As J.P. and I admired the landscape where wings were earned, suddenly—without warning—there it was. The passenger train raced out of the trees into the autumn sun. It headed directly beneath us as we bumbled over Secret Site’s landing zone. J.P. yelped and pawed for his camera as I swung the trike parallel to the train. What followed may be the most exhilarating moments of my flying career.
Imagine you’re on a passenger train traveling 40 miles an hour through tranquil forests and meadows. Suddenly a flying contraption swoops alongside and two odd-looking fellows smile and wave. One of them has a camera.
Now picture the scene from another perspective: You’re flying along minding your business when out of nowhere a train full of autumn leaf-lookers appears. Inside you see people rushing to your side of the train. They wave enthusiastically, pulling out cameras. Time slows for an instant.
Racing alongside the train, J.P. hollered photographic requests over the hum of the trike’s propeller. We swooped low over the meadows, hopping trees and fences and keeping a safe distance from the train. At times J.P. asked to run ahead and cut back to get a shot of the entourage over a rusty trestle. It was challenging getting the trike into position at just the right moment, but J.P. seemed happy.
“Got it! Let’s run ahead,” he hollered. I hit the throttle and sped ahead of the train. “Drop in here!” Click. Click.
We were having a blast and so were the leaf-lookers on the train. For a few minutes, the flying machine was perfectly in its element. Gaining altitude over Clear Creek’s trestles and charging over its fields, it felt like we were filming a Wild West train robbery for Hollywood.
We paced with rumbling procession for six miles to the outskirts of Van Buren before waving goodbye and returning to the landing spot at Rudy. Back on the ground spirits were high, so J.P. and I hopped in his truck and drove across the tracks to Rudy’s miniature Main Street for an Andy Griffith-style celebration. We patronized the general store, which hadn’t changed since I was a kid, and topped our victory with sodas and sandwiches. The fun was short-lived, however, as J.P. had pressing afternoon engagements to attend. We agreed to fly another day and he dropped me at my waiting trike and drove away.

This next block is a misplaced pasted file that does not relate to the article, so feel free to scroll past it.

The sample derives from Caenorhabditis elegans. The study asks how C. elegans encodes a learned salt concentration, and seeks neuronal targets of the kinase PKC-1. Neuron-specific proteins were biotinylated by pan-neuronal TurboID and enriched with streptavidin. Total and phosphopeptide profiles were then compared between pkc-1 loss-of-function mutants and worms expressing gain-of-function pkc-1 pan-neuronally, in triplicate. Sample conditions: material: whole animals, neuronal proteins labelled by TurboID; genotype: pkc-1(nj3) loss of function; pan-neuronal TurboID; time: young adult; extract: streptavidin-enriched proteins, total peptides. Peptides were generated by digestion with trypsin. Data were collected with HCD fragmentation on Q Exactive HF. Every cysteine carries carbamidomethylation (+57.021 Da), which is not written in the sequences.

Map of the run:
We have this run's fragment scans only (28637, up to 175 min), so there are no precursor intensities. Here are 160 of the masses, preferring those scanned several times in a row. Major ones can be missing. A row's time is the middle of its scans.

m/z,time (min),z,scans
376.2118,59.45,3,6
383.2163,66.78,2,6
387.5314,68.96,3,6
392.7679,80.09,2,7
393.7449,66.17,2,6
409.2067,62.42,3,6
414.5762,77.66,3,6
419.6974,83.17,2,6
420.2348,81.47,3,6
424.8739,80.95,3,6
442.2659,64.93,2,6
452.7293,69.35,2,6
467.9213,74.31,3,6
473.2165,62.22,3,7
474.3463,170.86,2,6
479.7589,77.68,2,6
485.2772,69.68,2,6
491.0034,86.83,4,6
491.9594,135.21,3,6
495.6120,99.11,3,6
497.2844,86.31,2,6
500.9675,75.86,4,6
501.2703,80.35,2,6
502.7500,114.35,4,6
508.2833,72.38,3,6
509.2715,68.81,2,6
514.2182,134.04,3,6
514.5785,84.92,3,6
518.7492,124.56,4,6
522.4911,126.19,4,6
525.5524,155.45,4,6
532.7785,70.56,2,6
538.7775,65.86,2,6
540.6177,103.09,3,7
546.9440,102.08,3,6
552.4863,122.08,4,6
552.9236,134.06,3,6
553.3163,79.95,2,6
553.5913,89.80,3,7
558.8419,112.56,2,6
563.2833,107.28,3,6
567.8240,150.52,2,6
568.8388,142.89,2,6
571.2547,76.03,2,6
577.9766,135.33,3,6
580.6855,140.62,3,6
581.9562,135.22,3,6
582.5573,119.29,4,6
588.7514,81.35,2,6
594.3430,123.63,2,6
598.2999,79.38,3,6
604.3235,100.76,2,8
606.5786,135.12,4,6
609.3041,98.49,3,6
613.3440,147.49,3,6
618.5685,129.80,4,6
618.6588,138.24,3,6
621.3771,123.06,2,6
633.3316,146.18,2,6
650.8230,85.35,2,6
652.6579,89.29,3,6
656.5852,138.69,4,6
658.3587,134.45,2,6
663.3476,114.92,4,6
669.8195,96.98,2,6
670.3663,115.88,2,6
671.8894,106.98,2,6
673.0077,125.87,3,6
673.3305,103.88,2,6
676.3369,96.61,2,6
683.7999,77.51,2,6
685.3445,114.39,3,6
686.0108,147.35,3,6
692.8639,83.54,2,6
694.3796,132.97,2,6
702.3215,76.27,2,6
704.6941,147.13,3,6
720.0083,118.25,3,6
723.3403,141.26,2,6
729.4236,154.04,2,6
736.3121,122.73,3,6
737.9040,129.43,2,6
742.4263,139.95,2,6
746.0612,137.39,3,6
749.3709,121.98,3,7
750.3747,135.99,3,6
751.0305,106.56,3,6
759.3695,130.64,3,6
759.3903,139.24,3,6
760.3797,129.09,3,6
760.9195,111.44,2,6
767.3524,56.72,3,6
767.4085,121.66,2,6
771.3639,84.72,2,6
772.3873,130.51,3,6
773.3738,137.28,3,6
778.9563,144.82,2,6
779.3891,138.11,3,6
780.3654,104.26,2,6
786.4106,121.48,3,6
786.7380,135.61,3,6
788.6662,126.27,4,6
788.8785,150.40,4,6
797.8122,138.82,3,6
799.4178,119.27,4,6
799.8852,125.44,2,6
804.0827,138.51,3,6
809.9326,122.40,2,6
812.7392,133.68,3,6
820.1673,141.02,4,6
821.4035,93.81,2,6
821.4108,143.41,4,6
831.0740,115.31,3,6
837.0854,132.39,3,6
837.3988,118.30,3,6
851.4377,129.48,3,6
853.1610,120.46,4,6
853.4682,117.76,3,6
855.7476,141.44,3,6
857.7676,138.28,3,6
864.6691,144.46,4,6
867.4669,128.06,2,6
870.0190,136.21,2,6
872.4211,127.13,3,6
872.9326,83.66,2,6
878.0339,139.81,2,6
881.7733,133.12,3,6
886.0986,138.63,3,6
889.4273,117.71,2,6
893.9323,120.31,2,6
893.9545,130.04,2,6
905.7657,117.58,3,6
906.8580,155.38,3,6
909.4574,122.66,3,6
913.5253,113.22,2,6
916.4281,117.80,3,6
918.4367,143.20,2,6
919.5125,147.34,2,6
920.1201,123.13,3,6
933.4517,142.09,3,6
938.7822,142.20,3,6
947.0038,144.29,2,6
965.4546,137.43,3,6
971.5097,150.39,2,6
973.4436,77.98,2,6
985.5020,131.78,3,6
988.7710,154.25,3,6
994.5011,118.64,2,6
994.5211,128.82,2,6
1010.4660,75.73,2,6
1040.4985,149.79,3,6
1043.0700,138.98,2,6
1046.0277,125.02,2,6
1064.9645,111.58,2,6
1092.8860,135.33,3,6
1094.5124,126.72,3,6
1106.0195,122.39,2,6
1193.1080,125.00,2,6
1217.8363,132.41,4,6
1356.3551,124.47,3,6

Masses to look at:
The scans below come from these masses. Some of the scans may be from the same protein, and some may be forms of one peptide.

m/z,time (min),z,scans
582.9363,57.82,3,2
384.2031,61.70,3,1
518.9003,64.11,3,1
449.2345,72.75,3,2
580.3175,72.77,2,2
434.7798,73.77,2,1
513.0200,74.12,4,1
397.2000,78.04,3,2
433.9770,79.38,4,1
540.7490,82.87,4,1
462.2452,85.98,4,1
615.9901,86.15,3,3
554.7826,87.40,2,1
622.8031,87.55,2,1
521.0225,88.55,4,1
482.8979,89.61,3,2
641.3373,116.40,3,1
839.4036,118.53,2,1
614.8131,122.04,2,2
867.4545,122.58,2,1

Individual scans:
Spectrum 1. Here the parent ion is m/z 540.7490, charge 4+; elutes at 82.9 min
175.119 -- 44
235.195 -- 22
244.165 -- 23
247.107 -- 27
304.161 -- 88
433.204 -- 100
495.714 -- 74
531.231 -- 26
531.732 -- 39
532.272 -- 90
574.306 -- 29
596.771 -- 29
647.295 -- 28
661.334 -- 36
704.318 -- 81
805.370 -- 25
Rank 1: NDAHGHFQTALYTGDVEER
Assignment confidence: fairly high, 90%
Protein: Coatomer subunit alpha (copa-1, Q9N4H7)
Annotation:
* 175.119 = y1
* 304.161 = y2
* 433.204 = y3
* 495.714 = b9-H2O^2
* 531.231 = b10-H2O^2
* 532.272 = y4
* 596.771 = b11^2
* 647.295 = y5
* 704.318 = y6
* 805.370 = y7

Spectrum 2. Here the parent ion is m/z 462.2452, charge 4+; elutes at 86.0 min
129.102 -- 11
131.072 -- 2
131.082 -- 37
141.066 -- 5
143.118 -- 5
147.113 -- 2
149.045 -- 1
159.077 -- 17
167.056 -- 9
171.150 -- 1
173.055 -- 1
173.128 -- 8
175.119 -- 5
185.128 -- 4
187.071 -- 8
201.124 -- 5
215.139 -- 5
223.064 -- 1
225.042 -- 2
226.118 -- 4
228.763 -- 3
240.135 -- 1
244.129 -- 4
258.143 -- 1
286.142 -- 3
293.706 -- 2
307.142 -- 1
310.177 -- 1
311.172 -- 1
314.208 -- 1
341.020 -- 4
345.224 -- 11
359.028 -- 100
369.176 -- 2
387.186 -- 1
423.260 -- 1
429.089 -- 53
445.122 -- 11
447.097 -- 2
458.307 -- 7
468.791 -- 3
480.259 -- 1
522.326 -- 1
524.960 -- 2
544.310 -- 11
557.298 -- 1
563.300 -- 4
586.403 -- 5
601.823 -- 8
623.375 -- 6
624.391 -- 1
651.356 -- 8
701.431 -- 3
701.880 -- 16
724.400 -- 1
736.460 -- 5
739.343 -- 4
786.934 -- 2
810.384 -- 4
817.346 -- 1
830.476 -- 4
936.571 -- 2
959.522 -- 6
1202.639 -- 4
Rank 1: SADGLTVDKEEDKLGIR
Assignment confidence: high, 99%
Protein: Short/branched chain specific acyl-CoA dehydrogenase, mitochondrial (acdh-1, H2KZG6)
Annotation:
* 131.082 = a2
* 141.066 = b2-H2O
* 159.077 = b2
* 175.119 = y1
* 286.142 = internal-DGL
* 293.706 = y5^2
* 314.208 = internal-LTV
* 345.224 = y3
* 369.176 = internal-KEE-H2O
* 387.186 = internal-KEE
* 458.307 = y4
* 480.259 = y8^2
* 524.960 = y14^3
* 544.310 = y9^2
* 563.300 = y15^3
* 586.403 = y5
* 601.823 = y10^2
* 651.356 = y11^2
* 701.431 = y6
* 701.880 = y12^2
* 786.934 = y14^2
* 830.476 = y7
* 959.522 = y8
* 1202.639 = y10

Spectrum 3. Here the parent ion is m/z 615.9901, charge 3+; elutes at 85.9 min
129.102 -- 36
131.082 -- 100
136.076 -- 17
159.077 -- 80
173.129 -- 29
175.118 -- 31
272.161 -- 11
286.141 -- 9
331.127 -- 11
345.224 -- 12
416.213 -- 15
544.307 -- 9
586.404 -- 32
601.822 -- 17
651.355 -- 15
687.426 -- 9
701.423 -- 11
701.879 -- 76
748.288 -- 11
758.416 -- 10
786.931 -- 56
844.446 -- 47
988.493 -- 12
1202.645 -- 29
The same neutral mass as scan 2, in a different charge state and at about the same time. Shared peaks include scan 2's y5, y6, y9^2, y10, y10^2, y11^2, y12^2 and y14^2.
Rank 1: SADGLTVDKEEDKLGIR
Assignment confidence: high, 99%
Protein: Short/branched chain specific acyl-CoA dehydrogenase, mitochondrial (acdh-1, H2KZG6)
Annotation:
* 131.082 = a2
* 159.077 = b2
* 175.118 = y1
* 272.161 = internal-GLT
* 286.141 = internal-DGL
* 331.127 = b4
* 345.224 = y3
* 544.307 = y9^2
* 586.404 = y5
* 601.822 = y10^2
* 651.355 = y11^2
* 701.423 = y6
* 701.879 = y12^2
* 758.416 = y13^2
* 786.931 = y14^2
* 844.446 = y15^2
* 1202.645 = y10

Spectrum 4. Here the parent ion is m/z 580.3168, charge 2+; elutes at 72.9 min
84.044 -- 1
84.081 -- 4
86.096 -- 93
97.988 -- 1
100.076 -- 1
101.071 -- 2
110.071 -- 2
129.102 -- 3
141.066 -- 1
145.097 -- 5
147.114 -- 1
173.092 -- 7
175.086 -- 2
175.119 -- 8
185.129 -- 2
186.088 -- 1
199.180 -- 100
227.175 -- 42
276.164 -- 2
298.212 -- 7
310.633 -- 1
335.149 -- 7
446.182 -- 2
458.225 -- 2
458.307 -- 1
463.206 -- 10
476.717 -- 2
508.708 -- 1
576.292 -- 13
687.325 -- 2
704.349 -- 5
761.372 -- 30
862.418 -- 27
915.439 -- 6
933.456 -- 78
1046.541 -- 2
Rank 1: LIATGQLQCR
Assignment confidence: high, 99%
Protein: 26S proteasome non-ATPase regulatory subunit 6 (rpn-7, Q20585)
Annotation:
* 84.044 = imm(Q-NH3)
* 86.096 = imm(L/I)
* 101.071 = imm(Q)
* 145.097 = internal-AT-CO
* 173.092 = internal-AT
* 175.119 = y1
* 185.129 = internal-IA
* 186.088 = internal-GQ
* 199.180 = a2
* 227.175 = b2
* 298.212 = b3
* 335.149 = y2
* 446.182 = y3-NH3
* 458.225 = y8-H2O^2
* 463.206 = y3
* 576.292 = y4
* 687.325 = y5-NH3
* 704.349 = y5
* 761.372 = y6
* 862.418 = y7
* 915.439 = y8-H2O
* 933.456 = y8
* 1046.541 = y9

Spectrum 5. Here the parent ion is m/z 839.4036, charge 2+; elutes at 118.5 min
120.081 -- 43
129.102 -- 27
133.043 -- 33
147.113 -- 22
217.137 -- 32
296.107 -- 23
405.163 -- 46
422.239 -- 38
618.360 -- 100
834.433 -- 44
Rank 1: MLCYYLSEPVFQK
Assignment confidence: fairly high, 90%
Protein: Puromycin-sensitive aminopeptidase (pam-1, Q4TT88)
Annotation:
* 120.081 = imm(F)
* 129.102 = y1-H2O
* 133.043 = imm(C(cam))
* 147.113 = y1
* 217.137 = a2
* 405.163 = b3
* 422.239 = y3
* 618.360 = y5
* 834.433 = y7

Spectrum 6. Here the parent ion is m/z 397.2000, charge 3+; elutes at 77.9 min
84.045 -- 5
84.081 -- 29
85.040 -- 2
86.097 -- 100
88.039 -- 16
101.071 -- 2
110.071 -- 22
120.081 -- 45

Still hungry for airtime and lunch—the sandwich didn’t quite do the trick—an idea came to mind. I called my mother and she offered to drive over from her Fort Smith home to meet at Rudy in an hour. This allowed time for a quick solo flight to Lee Creek, another spectacular valley a few miles away. I couldn’t resist seeing one more Ozark stream in full leafy glory.
An hour later Mom and I were enjoying afternoon pancakes and bacon at a 24-hour diner near Rudy. Huddled at the table and squinting into the camera’s viewfinder, we looked at pictures from the day and discussed forgotten landmarks. She was enchanted with my still-fresh aerial photos of Lee Creek flowing out of Devil’s Den State Park—a place she had spent time as a kid and, decades later, as a mom. Connections were made for us both, providing topics for tableside conversation.
Flying home from Clear Creek at sunset, I chose a path over the Ozark Highlands. Somewhere between Mountainburg and Mt. Gaylor, I was caught off guard by autumn colors surrounding Lake Fort Smith. A fiery White Rock Mountain passed to the south, while a dozen never-to-be-forgotten streams poured Gulfward from their highest reaches. It was one of the most meaningful journeys I’ve had the fortune to make.